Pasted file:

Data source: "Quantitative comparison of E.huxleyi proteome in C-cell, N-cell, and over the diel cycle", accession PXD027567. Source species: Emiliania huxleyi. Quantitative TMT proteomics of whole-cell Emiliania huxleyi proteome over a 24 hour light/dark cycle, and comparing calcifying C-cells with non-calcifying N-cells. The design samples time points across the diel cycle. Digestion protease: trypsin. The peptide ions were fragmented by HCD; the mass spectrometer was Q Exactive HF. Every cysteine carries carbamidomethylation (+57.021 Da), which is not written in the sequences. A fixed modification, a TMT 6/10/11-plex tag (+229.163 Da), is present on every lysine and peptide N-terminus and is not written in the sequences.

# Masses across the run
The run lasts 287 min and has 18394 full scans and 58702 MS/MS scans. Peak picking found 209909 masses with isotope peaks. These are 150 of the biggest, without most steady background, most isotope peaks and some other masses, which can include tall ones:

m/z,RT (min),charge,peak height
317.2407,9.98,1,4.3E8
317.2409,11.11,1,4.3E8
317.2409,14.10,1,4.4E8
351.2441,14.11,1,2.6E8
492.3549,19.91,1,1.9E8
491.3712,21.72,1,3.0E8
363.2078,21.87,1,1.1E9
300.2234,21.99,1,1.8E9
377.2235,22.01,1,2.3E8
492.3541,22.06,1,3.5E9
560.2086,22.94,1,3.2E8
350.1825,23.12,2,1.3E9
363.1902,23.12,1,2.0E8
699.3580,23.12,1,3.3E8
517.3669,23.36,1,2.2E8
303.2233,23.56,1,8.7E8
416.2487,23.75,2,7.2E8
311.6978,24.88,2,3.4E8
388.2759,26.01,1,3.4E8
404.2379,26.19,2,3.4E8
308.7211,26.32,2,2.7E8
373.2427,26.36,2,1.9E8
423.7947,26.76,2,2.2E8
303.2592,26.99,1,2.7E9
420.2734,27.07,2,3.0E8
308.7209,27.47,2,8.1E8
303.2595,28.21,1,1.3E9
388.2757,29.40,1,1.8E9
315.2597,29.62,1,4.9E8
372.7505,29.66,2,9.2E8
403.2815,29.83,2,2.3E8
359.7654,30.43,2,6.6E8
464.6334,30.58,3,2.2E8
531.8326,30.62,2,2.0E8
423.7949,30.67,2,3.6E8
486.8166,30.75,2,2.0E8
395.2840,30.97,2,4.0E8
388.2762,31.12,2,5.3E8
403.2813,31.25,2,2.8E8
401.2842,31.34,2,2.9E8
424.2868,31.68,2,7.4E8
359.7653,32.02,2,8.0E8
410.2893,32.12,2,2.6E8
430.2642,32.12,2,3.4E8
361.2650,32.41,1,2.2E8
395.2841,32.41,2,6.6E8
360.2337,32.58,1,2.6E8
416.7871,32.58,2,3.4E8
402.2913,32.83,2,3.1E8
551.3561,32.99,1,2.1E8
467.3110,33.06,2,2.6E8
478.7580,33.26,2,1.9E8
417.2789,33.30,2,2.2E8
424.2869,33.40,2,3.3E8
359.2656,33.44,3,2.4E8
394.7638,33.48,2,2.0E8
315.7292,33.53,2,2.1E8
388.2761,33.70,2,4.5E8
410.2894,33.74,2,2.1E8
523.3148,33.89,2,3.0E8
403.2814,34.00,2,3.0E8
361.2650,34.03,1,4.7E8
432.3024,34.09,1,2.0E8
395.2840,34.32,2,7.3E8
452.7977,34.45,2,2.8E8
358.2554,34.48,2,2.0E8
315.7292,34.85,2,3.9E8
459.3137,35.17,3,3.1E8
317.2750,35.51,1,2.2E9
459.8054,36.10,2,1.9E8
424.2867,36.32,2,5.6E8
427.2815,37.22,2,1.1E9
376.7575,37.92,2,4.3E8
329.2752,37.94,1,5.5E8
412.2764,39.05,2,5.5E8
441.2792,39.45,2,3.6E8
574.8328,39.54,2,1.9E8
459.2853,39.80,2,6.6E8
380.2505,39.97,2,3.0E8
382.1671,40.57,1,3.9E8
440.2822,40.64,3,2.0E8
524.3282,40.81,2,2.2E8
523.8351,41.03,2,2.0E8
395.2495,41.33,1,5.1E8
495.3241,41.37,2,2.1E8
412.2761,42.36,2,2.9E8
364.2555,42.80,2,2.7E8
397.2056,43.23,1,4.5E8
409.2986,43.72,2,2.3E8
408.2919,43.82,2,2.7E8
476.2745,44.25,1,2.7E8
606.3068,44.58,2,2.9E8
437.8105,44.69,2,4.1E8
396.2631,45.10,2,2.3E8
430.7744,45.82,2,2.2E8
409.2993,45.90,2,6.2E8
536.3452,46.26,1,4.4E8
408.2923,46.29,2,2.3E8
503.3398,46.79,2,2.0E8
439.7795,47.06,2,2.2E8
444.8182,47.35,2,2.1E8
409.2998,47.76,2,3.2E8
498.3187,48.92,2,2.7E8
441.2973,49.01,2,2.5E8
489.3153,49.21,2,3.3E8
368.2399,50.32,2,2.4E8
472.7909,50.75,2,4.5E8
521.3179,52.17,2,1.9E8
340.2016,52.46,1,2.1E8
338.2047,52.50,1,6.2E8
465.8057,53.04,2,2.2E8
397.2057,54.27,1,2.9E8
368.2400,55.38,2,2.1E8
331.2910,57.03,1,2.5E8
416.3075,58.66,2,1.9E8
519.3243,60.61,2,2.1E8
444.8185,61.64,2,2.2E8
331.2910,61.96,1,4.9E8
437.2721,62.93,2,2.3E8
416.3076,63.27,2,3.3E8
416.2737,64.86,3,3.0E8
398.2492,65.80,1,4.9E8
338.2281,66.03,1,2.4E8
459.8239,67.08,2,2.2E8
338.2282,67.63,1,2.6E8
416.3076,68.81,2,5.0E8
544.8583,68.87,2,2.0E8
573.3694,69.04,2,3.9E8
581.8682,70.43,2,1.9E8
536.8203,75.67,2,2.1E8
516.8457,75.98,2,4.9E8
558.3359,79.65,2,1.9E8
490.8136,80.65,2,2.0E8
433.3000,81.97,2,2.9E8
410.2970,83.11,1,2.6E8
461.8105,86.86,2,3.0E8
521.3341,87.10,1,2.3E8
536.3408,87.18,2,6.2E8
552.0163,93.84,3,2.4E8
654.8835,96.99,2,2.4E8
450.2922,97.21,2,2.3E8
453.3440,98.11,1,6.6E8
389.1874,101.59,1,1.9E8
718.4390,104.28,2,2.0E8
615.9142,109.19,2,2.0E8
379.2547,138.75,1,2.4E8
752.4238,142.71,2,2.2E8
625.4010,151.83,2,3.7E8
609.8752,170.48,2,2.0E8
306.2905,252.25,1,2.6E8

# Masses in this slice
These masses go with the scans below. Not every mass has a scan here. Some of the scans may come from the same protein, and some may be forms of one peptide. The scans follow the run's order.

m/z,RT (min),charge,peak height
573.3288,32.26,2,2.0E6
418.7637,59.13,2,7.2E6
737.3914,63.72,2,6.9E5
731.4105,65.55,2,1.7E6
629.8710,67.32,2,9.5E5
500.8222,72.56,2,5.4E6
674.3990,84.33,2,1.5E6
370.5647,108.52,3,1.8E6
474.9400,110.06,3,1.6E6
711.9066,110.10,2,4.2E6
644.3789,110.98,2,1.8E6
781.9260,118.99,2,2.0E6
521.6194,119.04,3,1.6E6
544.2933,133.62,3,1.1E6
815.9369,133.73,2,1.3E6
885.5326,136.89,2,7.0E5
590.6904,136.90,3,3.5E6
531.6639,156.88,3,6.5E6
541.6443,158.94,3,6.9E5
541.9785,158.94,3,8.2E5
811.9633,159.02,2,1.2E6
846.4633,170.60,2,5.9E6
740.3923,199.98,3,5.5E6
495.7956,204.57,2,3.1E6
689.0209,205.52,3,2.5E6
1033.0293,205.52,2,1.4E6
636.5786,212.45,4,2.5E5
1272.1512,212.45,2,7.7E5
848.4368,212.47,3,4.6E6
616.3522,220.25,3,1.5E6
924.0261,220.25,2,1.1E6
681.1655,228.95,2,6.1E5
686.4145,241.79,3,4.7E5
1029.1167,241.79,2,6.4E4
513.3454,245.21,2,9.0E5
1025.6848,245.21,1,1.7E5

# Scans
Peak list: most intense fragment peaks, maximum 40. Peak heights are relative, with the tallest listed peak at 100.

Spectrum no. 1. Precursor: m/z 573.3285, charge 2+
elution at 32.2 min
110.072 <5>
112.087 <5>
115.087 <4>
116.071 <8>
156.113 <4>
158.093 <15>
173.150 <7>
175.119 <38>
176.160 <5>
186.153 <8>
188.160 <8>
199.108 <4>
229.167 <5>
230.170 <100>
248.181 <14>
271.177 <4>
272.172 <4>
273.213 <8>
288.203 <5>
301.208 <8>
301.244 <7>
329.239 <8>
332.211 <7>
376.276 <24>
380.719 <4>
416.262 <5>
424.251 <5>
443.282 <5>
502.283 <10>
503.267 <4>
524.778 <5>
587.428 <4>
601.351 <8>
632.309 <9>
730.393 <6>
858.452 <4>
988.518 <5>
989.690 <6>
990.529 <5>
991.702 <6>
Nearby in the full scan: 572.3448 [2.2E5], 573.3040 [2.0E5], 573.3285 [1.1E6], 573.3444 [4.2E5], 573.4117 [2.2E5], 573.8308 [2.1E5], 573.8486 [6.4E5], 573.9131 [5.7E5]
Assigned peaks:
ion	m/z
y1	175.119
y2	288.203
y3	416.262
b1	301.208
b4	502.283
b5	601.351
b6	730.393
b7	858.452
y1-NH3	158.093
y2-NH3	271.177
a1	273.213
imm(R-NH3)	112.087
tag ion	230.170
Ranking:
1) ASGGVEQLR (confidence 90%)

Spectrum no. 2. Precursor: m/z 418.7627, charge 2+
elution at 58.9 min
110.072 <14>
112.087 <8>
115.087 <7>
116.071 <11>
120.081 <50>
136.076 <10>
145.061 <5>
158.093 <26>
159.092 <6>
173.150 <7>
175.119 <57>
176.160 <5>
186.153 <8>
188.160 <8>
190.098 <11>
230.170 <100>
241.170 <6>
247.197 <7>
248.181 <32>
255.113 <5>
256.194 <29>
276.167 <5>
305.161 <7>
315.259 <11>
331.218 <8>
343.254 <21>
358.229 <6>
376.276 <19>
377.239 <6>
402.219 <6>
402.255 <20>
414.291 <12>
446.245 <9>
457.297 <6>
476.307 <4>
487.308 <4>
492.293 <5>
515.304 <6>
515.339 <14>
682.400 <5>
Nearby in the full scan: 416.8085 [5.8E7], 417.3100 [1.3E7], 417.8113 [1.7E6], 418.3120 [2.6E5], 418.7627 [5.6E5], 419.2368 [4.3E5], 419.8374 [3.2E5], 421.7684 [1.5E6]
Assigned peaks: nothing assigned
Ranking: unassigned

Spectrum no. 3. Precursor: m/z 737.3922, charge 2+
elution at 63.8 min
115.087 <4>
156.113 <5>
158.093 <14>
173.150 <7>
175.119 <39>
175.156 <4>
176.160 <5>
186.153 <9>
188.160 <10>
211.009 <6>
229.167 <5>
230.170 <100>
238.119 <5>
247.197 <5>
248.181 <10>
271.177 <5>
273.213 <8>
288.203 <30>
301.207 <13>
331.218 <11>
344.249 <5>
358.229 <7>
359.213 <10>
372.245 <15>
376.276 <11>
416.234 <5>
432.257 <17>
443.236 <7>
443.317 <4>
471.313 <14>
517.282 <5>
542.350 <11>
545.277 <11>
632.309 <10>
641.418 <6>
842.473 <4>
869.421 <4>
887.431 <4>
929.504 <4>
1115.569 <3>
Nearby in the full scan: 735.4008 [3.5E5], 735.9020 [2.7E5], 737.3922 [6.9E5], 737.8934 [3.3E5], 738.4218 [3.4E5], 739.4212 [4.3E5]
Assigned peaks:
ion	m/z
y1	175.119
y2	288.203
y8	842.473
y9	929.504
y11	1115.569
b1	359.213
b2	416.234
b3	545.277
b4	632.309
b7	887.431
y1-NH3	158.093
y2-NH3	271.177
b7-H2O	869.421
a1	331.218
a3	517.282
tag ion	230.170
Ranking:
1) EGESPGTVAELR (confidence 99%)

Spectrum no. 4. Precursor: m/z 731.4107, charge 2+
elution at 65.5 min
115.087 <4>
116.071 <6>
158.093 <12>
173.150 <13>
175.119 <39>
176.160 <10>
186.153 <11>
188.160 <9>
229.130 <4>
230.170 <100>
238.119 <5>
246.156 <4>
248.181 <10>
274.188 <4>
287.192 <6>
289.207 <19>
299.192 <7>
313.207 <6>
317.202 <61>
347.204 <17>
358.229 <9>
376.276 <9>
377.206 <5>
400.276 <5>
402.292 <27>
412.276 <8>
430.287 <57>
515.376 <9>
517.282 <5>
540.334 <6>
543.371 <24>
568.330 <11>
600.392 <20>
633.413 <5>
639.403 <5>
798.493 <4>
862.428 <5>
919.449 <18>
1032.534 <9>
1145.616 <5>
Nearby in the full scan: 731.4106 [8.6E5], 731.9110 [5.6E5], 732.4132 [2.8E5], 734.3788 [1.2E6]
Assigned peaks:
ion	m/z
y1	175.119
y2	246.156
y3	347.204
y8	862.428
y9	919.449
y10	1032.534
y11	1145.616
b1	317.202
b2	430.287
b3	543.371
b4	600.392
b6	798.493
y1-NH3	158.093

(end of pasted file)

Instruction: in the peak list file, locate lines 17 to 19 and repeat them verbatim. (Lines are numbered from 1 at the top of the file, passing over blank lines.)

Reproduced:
363.1902,23.12,1,2.0E8
699.3580,23.12,1,3.3E8
517.3669,23.36,1,2.2E8